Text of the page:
And then…There was that phenomenon that I am used to with theatrical troupes. Which is that by day three you feel as if you’ve been on the gig for weeks, and it’s the only play you’ve ever done, and you’re all one big family with all the well-known family dynamics.

The group watching the first plaster mixing

The inclusivity took its tone from the guy leading the workshop – a man always ready with a joke – but with a depth of experience, and knowledge of building in general, and of straw bales in particular. Also a guitar player and singer who gave impromptu concerts around the fire when the day’s work was finished.

The hosts whose house we were building took their duties seriously, supplying generously, including some choice wines and beers.

Jen smiles

I had answered truthfully when asked what I do, and so it was known that I was an actor. Kyle invited me to give a demonstration. So one evening around the fire pit I recited the fourth chorus speech from Henry V – You know, the one that begins, “Now entertain conjecture of a time when creeping murmur and the poring dark fills the wide vessel of the universe…”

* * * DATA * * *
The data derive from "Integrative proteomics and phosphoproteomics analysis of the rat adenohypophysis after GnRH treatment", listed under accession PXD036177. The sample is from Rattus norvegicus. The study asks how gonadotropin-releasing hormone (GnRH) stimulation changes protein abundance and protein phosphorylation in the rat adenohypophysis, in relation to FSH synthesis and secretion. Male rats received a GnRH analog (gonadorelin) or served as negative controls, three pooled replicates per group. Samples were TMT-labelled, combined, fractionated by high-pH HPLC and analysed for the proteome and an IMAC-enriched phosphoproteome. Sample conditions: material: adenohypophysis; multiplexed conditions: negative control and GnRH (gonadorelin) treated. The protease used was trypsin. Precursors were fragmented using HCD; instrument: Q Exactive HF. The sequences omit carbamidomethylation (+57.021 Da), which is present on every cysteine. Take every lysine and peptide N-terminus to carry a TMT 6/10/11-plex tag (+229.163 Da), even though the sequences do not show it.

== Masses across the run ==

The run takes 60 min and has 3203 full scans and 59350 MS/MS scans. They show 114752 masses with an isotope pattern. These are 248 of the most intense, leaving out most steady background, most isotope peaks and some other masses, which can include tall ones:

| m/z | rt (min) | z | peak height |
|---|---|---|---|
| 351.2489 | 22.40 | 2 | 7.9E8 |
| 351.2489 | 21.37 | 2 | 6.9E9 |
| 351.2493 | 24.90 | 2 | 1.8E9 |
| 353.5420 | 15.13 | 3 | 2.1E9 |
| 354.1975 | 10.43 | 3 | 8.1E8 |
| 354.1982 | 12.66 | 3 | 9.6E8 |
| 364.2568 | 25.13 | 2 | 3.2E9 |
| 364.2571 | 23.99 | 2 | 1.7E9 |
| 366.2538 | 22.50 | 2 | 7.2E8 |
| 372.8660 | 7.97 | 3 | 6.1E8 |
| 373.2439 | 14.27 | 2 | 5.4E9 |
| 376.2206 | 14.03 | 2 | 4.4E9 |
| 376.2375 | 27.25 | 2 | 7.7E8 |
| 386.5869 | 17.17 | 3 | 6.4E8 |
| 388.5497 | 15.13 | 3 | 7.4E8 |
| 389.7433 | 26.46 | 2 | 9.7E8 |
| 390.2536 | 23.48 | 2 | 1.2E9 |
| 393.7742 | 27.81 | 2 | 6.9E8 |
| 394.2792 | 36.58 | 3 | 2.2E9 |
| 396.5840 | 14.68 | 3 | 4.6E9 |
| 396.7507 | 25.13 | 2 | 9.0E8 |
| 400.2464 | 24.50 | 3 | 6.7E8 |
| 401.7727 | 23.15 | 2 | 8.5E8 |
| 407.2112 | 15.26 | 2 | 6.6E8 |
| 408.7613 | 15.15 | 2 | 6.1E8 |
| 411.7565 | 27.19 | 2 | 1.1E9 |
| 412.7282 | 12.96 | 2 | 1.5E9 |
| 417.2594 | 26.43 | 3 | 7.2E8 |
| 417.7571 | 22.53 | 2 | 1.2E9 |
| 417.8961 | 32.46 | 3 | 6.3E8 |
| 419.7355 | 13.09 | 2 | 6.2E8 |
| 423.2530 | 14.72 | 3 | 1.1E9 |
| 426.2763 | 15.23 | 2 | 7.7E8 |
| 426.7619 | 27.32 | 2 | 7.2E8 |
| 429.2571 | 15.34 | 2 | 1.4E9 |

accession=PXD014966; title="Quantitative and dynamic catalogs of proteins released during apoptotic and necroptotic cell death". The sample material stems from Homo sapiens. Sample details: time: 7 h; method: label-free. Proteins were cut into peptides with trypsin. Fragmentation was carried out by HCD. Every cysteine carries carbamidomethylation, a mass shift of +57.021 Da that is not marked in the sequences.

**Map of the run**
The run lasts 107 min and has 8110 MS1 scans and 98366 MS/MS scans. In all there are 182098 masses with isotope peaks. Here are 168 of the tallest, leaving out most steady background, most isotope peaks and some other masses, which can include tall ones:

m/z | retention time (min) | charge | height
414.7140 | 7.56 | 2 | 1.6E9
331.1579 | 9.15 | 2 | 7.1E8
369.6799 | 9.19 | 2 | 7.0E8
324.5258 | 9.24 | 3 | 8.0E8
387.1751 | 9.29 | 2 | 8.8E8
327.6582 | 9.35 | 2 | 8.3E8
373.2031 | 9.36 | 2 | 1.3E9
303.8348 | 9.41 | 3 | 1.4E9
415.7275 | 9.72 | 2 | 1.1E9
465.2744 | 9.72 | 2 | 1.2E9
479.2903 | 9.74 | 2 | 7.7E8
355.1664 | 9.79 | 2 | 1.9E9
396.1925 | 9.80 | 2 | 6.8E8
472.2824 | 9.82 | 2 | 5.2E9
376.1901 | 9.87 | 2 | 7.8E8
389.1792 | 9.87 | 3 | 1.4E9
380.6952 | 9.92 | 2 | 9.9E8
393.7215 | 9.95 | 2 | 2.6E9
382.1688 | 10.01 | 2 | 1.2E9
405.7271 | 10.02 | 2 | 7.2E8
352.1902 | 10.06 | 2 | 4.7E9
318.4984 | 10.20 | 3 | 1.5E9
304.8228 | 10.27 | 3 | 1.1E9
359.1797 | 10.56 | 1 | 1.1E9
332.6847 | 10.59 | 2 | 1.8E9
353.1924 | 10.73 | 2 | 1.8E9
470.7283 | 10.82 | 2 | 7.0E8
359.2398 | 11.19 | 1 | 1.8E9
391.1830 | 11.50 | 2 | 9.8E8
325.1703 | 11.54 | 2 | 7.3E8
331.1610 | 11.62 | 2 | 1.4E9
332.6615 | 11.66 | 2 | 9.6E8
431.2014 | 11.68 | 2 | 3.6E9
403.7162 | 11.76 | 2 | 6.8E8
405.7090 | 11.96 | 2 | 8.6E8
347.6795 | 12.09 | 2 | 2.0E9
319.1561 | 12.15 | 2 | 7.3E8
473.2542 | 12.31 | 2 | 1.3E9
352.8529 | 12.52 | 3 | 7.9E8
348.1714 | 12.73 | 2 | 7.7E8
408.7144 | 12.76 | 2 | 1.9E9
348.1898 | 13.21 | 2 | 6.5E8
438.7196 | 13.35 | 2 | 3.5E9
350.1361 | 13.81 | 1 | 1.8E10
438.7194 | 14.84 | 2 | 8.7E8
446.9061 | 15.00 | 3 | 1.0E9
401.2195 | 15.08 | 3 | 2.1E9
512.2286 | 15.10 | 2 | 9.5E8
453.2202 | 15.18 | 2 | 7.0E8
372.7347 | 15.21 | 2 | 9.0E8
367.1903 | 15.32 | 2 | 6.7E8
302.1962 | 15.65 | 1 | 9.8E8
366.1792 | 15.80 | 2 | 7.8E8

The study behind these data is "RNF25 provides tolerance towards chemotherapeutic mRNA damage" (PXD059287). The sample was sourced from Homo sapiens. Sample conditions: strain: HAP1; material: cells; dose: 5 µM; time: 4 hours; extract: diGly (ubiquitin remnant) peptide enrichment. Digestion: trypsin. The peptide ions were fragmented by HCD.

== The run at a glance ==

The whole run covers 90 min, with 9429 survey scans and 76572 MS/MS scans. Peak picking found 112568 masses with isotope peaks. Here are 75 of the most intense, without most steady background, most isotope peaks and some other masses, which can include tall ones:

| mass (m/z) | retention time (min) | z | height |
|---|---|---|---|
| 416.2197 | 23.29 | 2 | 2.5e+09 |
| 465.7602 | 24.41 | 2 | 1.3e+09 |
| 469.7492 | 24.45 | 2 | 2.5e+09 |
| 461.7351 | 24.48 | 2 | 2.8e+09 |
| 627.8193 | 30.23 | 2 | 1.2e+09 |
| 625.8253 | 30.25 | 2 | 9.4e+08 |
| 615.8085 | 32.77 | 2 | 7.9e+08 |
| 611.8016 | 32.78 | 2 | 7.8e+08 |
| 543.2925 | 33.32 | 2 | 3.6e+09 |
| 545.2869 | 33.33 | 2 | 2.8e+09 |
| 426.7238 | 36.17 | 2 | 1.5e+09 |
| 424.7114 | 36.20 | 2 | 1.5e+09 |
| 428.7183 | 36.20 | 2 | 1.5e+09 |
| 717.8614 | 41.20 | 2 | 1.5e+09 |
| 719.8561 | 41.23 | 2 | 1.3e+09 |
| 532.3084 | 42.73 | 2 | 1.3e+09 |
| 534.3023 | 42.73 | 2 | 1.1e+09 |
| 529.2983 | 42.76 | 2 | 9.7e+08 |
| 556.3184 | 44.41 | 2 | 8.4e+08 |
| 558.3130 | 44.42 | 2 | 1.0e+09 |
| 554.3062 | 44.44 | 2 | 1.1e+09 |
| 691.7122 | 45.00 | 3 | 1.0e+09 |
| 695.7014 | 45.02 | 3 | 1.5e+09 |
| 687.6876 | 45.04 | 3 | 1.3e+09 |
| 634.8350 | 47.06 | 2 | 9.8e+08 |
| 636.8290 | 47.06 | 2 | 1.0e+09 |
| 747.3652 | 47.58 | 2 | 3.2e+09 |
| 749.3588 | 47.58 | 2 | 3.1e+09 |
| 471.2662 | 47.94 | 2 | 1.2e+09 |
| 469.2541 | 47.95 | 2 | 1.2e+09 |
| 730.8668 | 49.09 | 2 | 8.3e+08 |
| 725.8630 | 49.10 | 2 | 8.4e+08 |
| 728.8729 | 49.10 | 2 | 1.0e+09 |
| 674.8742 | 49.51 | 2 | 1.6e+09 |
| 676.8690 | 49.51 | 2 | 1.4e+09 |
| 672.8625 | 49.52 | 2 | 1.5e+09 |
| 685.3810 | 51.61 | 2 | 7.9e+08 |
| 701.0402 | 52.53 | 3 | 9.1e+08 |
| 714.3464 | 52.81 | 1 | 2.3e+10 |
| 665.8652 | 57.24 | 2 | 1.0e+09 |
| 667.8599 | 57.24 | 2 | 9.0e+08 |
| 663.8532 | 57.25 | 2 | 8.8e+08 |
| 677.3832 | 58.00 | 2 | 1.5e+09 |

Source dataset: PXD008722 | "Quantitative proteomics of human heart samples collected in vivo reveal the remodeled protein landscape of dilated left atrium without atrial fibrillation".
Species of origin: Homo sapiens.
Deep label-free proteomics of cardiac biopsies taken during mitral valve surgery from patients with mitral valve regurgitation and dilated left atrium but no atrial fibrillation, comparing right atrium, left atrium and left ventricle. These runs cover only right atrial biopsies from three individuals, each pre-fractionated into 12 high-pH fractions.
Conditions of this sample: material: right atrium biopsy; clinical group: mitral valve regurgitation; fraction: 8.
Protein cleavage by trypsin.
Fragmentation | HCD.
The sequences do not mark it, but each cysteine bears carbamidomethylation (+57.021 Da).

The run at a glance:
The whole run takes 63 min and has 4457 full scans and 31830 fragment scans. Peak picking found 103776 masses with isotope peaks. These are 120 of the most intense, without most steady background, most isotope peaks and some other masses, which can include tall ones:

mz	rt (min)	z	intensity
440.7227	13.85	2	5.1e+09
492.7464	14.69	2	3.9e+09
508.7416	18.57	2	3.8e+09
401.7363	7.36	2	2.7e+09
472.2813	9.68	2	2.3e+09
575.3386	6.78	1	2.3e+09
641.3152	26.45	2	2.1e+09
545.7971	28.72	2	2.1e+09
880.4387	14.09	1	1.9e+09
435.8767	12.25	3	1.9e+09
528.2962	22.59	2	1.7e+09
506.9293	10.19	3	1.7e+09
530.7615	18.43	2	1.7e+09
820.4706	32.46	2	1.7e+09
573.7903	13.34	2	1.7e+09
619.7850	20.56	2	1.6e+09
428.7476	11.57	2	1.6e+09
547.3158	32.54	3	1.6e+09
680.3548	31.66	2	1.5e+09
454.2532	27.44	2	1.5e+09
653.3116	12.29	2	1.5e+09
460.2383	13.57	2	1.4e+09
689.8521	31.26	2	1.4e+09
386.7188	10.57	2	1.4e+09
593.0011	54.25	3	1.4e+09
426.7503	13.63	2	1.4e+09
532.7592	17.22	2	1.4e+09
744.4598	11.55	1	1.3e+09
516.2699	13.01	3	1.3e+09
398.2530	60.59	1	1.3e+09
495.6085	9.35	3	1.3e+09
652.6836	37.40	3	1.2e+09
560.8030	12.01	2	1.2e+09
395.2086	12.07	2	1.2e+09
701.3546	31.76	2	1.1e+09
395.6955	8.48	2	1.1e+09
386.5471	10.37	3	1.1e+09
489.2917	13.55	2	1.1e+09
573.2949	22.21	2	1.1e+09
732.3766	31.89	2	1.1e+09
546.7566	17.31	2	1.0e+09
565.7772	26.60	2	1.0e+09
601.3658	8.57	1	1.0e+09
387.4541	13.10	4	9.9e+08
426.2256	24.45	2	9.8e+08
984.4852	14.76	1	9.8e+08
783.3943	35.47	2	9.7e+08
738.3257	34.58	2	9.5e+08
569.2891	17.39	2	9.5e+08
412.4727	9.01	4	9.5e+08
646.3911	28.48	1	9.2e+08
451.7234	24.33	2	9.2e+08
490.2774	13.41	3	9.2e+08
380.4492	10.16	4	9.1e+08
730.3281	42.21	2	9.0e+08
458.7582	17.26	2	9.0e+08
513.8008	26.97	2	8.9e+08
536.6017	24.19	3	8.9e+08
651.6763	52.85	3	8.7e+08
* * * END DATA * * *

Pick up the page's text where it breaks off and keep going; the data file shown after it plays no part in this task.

I have to say it was, more or less, ideal conditions in which to do that speech. It was dark, and the flames leaping from the large metal drum that encased them were casting spooky shadows. The gathering had had a chance to mellow after the day’s work and were lubricated with a little hooch, and I reckon I was a novelty item. By which I mean surely you don’t get more than four or five classically trained actors reciting Shakespeare on any given straw-bale build? And if it’s not too immodest to say so, it went well, and the group was generous in its appreciation.